At first it looked to me as though Pedley's choice of materials (gypsum, wool) simply reflected her past practice. Then more pertinent connections began to emerge, affinities between the wool of the yarn and the woollen carpet on the floor of the shop, between her use of gypsum and the plaster of its walls and ceilings. In the case of the steam, another favoured material, the connections were of a different kind. Steam and evaporation and plaster go together: when wet plaster is hardening it releases steam; at the very beginning of the cycle of plaster production, saturated crystals evaporate and produce gypsum; in the past, working with dyes and plaster, Pedley observed how her materials responded to changes in humidity, intensifying and fading in colour. All of this adds up to the use of steam in this work as a metaphor for ongoing processes and for the transformation of energies within systems. In the steam, scones went mouldy and photos began to drip blue dye onto the carpet. On cold nights, as it condensed inside the glass, faint traces of long-ago, vanished signage appeared on the window. For some the steam suggested breath or tears, or even the sweat produced by the little dancing feet, the childish straining bodies.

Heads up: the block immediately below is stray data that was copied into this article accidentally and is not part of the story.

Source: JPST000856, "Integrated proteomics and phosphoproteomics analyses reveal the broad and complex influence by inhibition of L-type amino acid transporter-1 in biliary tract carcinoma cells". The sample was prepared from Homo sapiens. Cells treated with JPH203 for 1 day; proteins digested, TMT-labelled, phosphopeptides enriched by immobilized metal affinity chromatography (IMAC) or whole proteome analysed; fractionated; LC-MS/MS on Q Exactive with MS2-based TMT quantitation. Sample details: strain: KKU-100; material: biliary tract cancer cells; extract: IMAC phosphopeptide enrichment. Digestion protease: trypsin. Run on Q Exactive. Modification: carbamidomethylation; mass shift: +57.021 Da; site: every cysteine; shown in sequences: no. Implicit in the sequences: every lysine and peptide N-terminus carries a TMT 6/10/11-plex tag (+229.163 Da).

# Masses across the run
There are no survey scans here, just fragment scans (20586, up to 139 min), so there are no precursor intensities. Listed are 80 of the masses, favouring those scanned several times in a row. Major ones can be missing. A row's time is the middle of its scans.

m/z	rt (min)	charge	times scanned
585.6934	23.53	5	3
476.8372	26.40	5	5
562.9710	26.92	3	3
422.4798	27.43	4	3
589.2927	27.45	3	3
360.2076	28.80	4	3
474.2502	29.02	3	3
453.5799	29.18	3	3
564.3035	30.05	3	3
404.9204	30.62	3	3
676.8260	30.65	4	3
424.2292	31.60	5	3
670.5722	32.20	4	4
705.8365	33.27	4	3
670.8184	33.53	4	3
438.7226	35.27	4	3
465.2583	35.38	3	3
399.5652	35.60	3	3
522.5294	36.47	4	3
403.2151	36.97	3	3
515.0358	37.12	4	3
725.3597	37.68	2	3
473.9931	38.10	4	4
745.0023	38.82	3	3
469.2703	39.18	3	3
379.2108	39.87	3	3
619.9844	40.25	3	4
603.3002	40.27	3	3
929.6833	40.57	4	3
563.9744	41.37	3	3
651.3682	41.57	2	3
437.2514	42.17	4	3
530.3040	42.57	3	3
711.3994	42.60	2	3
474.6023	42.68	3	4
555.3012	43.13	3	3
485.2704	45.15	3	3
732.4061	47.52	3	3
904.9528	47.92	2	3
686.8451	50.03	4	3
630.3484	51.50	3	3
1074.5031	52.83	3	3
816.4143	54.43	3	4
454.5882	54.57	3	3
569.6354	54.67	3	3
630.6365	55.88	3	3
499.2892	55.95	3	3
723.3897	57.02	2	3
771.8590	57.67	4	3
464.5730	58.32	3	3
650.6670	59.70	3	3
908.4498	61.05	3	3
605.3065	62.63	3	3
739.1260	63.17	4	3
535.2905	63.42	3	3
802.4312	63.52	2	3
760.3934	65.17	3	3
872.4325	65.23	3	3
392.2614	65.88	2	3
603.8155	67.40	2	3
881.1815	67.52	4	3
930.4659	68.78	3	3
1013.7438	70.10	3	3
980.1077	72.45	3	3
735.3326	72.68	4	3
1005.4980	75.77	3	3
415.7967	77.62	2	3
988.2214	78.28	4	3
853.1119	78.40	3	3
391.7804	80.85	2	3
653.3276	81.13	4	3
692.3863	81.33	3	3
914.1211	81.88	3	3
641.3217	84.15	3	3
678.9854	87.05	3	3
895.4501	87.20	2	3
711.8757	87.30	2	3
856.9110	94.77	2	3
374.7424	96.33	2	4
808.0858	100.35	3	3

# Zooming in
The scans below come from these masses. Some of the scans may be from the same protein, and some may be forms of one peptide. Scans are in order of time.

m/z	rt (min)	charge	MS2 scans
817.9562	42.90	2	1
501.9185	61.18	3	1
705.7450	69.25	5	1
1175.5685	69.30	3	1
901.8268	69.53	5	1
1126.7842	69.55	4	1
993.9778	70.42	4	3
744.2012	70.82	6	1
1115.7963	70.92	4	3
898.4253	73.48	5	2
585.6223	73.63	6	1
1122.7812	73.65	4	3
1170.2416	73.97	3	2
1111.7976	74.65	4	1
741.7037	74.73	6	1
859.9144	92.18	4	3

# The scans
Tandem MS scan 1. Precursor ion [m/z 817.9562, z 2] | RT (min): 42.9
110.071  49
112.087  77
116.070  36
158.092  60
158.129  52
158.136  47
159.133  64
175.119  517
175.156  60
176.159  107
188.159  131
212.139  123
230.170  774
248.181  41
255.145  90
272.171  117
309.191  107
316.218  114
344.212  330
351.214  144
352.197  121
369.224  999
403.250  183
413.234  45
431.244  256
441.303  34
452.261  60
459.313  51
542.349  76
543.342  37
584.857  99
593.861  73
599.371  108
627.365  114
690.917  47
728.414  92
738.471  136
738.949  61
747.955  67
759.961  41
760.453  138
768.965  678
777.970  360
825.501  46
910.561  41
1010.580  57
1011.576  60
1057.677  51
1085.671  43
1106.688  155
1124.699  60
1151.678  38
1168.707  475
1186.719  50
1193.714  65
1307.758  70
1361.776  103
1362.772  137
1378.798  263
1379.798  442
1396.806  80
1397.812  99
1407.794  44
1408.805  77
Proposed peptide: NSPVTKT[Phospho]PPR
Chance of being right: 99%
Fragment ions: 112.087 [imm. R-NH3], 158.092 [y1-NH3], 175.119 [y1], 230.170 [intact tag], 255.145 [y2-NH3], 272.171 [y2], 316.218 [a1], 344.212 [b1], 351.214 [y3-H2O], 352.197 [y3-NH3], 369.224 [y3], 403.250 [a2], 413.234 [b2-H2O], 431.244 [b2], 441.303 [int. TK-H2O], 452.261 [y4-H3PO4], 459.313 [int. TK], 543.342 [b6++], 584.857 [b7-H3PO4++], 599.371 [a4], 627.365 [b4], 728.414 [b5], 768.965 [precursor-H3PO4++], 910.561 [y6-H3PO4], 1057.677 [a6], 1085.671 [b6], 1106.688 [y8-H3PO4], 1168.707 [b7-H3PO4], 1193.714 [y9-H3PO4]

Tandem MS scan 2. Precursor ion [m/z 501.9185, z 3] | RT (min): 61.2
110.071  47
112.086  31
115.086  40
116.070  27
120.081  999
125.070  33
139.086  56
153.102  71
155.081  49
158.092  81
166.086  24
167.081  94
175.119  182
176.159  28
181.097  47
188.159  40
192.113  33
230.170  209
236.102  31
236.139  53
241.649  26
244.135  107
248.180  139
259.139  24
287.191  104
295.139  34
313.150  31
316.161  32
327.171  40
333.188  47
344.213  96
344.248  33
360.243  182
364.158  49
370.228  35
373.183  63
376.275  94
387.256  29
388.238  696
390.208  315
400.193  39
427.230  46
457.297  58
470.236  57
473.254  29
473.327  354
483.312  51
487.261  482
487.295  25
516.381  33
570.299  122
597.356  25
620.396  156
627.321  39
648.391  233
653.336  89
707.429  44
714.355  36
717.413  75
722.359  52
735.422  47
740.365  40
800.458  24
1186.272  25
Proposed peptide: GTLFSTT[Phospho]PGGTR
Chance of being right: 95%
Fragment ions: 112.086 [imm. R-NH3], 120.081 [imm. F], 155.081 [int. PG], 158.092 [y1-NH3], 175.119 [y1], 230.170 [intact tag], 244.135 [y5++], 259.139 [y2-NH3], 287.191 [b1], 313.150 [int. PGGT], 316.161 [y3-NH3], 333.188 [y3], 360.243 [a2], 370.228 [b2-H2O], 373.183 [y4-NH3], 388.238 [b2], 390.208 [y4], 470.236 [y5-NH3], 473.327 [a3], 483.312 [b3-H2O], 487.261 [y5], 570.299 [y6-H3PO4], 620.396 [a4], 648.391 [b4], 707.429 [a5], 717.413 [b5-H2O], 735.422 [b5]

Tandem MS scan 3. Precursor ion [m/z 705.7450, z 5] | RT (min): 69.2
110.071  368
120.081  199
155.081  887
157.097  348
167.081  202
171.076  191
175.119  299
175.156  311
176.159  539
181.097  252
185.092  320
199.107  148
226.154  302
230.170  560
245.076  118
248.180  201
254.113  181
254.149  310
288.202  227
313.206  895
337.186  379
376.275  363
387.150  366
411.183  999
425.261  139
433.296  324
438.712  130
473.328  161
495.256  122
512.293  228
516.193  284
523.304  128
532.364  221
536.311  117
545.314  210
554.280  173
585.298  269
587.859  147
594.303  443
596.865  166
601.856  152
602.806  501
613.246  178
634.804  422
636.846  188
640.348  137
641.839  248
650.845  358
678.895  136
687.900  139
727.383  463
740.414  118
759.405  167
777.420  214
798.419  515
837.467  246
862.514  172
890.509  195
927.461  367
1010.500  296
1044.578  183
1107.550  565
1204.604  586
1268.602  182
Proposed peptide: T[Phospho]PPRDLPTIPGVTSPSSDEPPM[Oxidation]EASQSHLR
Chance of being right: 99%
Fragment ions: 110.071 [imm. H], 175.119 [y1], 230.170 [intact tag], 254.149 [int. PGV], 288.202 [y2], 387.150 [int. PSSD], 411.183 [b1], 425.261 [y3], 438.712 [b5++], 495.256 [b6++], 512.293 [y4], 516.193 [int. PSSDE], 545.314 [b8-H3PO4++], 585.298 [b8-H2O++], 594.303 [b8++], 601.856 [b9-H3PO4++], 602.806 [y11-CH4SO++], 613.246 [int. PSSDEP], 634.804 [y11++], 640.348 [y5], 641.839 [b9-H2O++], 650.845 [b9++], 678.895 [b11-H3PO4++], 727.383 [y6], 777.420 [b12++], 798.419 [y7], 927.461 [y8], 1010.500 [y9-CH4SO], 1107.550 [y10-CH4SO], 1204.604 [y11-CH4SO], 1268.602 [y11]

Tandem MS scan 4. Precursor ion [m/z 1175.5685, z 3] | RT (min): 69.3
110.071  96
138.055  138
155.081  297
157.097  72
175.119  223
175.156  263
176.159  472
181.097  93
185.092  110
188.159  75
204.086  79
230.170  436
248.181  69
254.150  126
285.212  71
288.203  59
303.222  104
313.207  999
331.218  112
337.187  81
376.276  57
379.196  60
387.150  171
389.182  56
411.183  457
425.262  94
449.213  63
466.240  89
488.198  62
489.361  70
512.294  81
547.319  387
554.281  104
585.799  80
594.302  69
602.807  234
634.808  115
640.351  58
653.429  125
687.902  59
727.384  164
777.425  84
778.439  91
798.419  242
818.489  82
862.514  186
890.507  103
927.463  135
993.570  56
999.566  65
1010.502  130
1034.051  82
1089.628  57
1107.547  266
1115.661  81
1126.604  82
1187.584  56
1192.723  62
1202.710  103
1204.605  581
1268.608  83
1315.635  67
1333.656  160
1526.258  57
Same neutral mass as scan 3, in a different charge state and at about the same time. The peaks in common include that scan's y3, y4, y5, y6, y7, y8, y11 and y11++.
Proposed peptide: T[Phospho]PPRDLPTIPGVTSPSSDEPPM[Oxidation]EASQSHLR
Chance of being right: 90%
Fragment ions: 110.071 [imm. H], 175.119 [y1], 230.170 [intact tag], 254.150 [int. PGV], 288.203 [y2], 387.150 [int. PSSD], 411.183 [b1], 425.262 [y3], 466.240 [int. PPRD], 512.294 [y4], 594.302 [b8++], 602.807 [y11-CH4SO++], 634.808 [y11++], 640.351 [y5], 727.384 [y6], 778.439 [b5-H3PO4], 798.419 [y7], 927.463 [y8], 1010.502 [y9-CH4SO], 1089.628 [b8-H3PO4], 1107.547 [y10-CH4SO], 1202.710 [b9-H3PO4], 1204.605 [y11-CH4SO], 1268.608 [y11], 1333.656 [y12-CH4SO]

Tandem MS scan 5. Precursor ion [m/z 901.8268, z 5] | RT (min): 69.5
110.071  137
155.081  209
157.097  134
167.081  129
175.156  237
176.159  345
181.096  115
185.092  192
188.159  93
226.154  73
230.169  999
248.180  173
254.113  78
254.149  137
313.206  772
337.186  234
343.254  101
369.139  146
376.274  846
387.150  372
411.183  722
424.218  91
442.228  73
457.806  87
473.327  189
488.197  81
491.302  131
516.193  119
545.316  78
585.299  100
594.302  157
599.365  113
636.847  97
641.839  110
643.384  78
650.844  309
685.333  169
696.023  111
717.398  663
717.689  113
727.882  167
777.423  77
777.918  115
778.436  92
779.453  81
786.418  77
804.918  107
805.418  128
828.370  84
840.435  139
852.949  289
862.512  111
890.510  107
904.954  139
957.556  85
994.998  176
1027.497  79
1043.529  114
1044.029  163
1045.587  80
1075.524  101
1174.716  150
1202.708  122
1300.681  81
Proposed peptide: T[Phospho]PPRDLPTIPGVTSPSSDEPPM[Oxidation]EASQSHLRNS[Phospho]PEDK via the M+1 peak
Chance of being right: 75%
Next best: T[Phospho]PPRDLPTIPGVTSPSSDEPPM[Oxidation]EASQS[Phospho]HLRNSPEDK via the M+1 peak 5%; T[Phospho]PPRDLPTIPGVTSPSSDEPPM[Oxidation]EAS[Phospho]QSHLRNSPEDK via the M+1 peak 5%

The scones—were they important? She was a bit uncomfortable when I pressed her about the scones: 'I had this idea to make protest scones and send them to Australia Post, a bit like the Arnott's biscuit scare'. She went as far as having an Australia Post stamp designed and made, to frank them. That's where the binding came in, wrapping them to look like parcels. One way to understand the snapshots is as analogous to the making of the scones. Her use of photography is repetitive and accumulative, bordering on obsessive. She covered the photos with blue food colouring that partly obscured the imagery; she stitched into them; when there was nothing else to photograph, she rephotographed the photographs. Once daubed with food colouring, disintegration quickly set in, except that disintegration is too scientific a word; they simply broke down, dried out and curled up.